It’s gorgeous. It really is—a modern, slope-roofed, grass-covered vacation villa surrounded by verdant olive trees. Designed by architects at London firm LASSA, Villa Ypsilon is a domed beauty integrated into the Grecian landscape, with views of farmland, mountains, and sea.
The 1,600-square-foot home has a concrete shell made of three equidistant arms converging to form a single vault. The lines look futuristic. The grass covering looks earthy. But the home also looks very similar to something else: a conference room phone. That almond-shaped azure swimming pool just needs to be replaced by a keypad and we’ve got one very large polycom.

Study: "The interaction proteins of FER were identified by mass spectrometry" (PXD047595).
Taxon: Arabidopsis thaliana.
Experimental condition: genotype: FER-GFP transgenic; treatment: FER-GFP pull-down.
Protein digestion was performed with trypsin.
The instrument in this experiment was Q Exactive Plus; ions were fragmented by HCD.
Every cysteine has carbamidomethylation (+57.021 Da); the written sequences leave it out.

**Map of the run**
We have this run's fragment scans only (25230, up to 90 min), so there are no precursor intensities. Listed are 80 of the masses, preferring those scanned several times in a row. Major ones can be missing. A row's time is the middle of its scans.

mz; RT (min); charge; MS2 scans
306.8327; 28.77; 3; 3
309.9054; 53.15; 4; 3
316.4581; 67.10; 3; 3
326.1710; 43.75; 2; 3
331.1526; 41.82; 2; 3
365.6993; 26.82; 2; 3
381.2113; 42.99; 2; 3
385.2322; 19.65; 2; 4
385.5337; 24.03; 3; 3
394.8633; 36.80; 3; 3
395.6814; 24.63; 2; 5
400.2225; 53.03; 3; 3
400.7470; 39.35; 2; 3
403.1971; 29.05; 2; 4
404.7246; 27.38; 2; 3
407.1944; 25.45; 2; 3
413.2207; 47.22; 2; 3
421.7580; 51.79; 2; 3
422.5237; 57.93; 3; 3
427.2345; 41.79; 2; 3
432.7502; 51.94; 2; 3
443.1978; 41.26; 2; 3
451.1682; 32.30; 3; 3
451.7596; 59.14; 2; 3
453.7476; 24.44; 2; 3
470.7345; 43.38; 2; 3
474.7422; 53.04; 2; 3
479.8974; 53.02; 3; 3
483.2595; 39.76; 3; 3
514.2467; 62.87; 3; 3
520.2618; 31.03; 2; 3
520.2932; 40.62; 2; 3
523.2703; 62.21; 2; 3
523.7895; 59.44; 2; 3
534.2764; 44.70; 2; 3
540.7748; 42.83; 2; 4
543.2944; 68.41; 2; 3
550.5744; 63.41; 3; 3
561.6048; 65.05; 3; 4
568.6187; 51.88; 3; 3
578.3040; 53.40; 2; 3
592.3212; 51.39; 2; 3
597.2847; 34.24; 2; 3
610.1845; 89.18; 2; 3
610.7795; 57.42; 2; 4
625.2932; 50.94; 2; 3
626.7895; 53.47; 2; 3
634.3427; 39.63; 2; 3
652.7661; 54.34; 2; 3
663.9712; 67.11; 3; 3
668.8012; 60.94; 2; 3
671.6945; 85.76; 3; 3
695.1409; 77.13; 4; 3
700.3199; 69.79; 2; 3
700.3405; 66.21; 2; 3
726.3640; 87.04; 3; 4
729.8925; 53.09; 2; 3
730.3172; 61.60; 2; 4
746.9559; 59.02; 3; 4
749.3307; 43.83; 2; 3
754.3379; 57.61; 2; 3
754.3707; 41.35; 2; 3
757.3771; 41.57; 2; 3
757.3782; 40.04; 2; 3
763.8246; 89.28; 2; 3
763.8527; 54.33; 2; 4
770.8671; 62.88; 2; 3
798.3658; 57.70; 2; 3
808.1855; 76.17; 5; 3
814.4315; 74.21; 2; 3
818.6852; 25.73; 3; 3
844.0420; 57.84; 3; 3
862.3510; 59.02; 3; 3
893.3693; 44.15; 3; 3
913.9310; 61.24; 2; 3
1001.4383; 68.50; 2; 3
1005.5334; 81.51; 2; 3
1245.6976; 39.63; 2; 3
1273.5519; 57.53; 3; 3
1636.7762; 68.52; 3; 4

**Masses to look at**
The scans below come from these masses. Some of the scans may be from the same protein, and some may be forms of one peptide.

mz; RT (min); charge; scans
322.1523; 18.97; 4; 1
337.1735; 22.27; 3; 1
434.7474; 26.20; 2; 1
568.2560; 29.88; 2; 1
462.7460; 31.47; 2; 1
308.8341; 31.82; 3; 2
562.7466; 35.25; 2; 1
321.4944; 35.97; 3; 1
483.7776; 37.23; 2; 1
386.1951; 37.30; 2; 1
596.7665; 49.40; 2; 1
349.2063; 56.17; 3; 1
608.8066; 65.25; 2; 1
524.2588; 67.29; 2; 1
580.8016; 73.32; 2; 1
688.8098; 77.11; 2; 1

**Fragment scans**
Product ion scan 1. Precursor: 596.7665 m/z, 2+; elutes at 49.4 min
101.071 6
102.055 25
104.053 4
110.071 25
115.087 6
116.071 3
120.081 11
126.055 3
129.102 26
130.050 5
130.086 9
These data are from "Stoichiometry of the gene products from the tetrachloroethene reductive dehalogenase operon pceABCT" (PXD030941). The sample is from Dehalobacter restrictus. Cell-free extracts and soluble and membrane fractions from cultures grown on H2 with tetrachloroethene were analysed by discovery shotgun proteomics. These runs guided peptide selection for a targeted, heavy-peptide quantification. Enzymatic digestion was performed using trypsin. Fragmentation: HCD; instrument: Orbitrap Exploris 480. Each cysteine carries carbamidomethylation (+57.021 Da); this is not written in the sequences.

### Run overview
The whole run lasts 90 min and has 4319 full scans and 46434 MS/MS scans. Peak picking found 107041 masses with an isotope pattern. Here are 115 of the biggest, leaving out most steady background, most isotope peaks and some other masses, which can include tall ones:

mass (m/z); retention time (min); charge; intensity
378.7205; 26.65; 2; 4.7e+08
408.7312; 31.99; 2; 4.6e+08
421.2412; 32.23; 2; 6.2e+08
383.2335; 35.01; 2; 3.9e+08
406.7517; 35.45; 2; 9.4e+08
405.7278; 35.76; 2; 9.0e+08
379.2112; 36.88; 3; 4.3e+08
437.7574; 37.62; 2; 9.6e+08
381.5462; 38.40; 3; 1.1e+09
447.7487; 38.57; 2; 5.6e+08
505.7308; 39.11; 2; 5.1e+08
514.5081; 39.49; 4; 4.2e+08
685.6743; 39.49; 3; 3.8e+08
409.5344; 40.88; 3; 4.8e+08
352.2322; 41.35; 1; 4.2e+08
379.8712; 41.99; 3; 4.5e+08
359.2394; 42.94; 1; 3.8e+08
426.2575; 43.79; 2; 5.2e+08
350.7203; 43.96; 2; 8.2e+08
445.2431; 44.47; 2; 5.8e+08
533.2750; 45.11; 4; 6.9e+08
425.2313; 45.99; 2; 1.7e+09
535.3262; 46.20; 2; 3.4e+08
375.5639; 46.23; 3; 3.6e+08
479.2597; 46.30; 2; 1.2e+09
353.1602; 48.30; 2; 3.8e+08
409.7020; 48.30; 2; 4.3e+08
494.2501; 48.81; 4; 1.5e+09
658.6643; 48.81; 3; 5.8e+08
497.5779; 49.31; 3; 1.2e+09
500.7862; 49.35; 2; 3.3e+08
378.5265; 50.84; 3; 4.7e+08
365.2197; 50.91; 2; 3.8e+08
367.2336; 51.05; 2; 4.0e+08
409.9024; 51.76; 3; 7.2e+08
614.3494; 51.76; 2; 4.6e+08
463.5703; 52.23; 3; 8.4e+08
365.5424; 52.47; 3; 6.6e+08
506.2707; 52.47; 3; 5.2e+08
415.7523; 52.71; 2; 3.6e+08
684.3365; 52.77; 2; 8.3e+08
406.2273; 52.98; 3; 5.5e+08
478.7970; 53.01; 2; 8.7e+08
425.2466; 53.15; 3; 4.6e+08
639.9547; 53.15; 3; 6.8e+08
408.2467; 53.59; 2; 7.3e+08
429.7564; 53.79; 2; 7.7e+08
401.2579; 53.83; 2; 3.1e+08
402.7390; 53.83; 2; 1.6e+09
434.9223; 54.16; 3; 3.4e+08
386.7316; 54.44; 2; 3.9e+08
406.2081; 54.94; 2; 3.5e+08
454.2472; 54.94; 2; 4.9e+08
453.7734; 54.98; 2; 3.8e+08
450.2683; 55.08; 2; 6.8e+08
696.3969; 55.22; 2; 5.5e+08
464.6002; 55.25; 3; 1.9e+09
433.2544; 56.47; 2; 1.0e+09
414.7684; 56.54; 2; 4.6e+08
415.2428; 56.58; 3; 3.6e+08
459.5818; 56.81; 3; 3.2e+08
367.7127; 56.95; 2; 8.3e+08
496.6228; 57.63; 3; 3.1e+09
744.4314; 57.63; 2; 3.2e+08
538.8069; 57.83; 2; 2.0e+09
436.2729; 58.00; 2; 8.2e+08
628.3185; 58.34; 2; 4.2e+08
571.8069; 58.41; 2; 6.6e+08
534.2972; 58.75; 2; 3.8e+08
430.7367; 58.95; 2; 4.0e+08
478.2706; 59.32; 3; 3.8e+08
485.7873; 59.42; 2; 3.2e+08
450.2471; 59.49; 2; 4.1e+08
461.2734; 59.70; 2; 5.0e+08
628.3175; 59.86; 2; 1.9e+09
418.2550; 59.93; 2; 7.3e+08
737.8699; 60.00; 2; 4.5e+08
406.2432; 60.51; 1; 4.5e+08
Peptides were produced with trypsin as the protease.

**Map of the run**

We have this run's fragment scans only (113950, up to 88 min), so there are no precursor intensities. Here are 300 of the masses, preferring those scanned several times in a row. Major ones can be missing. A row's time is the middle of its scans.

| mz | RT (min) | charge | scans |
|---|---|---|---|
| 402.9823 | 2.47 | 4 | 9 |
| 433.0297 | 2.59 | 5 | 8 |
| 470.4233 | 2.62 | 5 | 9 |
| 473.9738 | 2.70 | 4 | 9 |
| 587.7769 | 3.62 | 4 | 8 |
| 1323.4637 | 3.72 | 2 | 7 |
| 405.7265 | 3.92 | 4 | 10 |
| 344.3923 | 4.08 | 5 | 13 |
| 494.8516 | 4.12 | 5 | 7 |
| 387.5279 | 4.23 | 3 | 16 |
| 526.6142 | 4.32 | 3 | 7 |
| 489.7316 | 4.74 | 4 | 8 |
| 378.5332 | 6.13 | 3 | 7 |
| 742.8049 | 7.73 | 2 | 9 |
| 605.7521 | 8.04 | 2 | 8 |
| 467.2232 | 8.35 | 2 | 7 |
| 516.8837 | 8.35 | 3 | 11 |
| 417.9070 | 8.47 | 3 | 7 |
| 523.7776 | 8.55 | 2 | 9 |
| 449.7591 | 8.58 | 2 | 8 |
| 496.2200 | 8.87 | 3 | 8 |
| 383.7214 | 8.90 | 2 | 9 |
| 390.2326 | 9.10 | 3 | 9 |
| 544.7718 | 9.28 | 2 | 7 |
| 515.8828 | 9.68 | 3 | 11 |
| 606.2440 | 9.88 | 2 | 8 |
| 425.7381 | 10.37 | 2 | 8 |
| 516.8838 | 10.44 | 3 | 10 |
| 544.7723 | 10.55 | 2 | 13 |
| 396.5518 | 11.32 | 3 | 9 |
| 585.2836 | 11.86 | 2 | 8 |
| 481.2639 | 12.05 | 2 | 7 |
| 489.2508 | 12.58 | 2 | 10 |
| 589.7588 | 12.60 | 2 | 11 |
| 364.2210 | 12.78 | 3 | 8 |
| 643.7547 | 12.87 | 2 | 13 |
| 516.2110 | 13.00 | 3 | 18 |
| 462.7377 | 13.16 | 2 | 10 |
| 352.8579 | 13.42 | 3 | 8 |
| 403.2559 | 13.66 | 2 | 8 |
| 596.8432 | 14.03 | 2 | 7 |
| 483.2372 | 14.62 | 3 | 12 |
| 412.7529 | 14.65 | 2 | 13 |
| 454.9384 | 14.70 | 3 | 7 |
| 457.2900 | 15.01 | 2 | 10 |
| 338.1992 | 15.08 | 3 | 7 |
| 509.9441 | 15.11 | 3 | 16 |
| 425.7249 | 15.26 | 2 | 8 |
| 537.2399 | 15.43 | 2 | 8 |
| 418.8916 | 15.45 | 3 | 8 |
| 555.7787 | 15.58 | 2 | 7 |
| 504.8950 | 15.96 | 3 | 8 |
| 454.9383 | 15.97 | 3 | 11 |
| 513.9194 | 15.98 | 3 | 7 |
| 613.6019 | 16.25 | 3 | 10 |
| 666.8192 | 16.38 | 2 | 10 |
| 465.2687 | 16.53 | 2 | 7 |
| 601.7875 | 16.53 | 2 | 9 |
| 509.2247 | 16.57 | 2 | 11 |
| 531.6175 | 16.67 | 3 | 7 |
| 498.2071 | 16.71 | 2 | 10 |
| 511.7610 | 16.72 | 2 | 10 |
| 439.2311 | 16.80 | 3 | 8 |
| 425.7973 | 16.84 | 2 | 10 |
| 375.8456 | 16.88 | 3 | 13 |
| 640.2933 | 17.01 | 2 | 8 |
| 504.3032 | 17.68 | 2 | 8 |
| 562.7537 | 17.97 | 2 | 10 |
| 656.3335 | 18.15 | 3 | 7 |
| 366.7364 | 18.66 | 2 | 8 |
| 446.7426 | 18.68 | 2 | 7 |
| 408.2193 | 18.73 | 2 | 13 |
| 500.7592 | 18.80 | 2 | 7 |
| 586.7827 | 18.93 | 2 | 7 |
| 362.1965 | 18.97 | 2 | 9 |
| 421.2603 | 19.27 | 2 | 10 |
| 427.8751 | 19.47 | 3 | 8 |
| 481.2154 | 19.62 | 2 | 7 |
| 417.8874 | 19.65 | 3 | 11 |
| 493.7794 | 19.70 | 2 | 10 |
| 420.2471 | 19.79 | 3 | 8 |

While it’s possible the designers were unconsciously inspired by the office staple, this visual convergence is more likely caused by similar purposes. The tri-arm polycom aims to capture sounds from a 360-degree space, while the owners of Villa Ypsilon wanted to get the most out of their 360-degree views.
"The axis of the vaulting roofs are specifically aligned with the island of Schitza towards the south and a bucolic village on the mountain towards the east," LASSA architect Theo Sarantoglou Lalis told Dezeen.